A hiker climbs a rocky area at the Closed Canyon in South Sinai, Egypt, in this November 21, 2015 file photo. REUTERS/Asmaa Waguih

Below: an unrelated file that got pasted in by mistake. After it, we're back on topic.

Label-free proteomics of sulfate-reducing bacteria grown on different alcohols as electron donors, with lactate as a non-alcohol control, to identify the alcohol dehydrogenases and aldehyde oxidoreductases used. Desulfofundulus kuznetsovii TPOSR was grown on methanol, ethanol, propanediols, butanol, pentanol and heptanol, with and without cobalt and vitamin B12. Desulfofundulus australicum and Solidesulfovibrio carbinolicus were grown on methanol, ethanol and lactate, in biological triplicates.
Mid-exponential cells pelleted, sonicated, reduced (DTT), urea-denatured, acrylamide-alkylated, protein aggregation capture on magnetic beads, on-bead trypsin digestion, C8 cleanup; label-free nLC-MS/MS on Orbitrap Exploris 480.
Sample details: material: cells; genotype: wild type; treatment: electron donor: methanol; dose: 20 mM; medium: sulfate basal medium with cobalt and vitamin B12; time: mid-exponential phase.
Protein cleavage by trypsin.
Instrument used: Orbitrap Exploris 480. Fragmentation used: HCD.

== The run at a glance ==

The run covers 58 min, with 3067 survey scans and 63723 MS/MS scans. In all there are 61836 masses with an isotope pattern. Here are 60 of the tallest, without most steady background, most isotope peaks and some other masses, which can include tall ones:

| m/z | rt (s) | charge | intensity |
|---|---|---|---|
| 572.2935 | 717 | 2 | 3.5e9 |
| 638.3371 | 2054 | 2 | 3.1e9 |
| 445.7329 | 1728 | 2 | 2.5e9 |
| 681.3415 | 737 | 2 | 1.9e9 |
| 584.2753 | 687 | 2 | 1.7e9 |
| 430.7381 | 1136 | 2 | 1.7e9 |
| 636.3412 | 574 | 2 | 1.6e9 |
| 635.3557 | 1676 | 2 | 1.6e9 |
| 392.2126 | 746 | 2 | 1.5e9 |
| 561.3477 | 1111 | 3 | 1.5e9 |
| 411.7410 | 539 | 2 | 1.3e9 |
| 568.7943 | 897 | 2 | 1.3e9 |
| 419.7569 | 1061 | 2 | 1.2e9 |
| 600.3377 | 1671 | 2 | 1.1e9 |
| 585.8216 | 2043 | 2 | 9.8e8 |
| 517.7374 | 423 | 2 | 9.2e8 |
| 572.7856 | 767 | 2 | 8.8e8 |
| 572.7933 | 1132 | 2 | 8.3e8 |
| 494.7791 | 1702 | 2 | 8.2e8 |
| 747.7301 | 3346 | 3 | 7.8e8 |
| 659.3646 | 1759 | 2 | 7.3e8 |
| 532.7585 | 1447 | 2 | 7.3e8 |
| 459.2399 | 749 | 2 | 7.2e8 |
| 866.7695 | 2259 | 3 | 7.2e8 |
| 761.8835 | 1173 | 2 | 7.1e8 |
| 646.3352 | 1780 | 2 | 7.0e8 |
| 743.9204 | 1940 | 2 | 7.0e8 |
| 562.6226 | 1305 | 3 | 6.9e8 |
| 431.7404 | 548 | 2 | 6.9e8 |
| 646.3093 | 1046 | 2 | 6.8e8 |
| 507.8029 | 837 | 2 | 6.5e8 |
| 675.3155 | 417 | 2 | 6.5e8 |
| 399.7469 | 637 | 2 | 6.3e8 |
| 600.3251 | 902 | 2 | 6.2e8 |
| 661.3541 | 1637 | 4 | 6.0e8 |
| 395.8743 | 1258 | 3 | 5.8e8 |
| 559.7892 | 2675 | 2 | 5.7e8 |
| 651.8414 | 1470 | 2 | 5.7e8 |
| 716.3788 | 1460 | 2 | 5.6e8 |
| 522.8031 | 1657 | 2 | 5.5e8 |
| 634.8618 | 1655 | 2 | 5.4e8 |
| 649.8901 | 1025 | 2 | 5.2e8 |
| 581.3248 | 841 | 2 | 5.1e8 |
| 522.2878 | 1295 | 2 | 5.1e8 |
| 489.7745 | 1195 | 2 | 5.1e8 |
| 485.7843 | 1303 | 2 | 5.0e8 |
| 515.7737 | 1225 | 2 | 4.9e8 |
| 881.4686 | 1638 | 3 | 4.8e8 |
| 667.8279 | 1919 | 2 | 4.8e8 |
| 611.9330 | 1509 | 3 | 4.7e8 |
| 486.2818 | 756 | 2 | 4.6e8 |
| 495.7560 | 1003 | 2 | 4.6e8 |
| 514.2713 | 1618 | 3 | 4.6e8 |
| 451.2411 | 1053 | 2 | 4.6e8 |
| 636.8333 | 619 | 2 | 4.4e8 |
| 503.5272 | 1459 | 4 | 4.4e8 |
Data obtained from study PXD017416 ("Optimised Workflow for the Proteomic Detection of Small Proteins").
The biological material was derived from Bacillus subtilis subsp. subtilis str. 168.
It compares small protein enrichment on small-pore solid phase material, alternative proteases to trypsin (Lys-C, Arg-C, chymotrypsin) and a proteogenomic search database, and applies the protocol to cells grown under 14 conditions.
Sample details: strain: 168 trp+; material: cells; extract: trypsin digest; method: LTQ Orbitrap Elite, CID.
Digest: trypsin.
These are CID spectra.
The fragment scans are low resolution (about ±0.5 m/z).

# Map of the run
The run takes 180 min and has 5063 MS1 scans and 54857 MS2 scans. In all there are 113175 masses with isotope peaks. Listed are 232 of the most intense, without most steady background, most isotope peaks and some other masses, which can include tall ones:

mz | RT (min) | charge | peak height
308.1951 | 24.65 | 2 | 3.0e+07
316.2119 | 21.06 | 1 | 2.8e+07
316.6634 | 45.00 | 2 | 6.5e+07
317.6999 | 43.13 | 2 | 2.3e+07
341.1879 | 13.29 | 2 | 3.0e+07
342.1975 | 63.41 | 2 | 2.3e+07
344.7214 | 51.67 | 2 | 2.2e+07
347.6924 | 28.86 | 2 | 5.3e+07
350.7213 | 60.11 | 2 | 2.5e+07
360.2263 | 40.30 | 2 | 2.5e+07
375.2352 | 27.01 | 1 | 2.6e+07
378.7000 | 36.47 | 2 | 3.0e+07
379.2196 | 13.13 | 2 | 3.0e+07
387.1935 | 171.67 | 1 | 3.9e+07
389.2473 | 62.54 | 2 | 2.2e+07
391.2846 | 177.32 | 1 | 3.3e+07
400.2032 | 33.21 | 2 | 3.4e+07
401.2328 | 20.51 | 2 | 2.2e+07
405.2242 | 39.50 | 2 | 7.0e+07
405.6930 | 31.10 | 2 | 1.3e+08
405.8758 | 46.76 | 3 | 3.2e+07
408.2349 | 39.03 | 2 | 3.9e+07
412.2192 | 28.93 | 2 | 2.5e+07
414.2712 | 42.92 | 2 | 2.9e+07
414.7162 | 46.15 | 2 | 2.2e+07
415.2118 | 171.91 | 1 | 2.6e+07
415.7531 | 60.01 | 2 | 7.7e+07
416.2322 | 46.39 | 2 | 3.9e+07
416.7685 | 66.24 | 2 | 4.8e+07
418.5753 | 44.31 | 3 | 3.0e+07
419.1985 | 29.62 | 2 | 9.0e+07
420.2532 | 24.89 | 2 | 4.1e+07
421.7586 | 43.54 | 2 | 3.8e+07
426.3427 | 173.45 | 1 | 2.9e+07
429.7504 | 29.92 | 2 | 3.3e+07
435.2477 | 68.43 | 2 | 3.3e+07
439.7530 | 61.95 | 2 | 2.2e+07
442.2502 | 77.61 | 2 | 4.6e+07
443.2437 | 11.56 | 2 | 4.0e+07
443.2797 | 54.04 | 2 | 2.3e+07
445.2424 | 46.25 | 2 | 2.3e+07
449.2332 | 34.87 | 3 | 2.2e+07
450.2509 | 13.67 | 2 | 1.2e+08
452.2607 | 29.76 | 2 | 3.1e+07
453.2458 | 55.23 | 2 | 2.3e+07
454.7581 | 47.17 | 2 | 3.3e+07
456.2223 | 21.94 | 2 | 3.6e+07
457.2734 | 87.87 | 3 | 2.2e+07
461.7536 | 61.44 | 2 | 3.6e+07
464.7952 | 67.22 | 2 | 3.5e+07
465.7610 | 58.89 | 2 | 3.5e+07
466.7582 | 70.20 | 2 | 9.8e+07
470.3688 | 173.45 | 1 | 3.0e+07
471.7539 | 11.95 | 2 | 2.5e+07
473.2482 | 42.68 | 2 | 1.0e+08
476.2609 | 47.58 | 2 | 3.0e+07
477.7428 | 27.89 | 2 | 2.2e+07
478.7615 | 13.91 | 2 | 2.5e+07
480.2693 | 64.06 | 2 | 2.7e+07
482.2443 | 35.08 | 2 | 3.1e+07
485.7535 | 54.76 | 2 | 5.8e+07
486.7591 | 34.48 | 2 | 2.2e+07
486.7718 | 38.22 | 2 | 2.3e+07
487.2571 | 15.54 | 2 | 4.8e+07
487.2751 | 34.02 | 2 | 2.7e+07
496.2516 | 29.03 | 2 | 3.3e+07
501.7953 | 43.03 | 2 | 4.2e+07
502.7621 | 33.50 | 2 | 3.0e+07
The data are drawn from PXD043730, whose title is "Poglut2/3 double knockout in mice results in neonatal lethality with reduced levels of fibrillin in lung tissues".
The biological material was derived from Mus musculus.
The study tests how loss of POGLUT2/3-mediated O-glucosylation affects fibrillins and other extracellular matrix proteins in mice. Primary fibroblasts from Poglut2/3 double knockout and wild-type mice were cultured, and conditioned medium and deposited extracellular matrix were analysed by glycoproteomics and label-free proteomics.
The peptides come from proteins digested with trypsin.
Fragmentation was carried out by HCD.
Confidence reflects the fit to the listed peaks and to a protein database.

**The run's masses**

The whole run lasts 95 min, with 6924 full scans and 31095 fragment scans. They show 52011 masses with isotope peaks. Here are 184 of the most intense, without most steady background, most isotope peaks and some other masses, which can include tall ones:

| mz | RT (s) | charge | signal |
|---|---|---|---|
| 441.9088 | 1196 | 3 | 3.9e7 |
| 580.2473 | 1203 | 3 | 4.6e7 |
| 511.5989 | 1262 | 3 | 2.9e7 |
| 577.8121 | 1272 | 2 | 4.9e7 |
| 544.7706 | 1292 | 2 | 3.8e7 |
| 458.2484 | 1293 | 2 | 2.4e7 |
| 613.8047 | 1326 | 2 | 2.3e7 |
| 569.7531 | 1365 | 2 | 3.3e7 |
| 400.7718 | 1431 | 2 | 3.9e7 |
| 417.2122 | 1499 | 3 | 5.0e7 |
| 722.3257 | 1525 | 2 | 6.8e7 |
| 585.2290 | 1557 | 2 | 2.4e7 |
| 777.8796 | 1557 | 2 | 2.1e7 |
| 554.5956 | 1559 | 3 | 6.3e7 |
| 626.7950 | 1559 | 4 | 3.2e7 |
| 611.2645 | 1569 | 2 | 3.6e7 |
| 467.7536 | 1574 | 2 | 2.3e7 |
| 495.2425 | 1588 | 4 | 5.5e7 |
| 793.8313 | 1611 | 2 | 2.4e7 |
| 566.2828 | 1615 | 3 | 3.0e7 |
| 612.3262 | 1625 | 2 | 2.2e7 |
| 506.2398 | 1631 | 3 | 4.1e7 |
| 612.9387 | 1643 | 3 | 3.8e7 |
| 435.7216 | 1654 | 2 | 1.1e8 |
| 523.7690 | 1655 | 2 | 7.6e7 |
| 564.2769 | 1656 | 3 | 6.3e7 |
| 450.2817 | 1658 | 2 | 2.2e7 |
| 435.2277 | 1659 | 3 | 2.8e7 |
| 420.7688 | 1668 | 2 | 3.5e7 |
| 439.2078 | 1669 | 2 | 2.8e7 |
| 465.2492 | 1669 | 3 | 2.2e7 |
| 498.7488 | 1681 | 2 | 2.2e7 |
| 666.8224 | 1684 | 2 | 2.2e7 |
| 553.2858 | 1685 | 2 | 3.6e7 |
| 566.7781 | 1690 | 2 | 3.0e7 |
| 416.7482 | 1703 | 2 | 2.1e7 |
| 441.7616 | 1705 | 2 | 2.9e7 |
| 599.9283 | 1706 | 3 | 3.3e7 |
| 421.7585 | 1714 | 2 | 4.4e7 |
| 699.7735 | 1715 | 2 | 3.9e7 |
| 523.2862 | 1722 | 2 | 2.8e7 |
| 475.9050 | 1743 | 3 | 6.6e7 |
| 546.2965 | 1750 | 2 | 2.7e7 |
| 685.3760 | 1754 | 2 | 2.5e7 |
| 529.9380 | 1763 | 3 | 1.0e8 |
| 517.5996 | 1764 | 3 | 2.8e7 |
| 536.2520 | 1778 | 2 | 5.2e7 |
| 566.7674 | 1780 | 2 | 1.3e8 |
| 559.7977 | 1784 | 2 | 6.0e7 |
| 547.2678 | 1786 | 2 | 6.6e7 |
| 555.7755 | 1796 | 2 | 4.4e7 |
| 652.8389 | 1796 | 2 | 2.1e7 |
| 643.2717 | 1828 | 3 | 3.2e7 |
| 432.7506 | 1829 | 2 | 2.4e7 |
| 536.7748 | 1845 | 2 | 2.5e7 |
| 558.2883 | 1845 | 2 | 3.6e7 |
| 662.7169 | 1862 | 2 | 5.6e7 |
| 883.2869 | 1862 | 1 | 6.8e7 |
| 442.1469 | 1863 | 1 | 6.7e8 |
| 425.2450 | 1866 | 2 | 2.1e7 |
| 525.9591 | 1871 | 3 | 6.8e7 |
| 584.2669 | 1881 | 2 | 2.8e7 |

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An Egyptian military effort to recruit and arm tribal fighters to take on Daesh (ISIS) militants in the Sinai is failing, according to security sources, Sinai residents and tribal figures. The military launched the program with much fanfare last year and tribal leaders pledged to provide hundreds of fighters. The scheme has been hampered by the military's reluctance to provide weapons to local fighters and by attacks by Daesh, which are scaring off would-be tribal troops.In January, Daesh wrote in its weekly magazine Naba, which runs news from the group's various branches, that the Sinai branch had killed 1,400 people – members of the military and police as well as collaborators and tribal fighters – in the previous 15 months.It wanted to team up with tribal leaders and local fighters who know the terrain.A security source said the tribal fighters can only use the guns to help secure checkpoints or to repel an attack.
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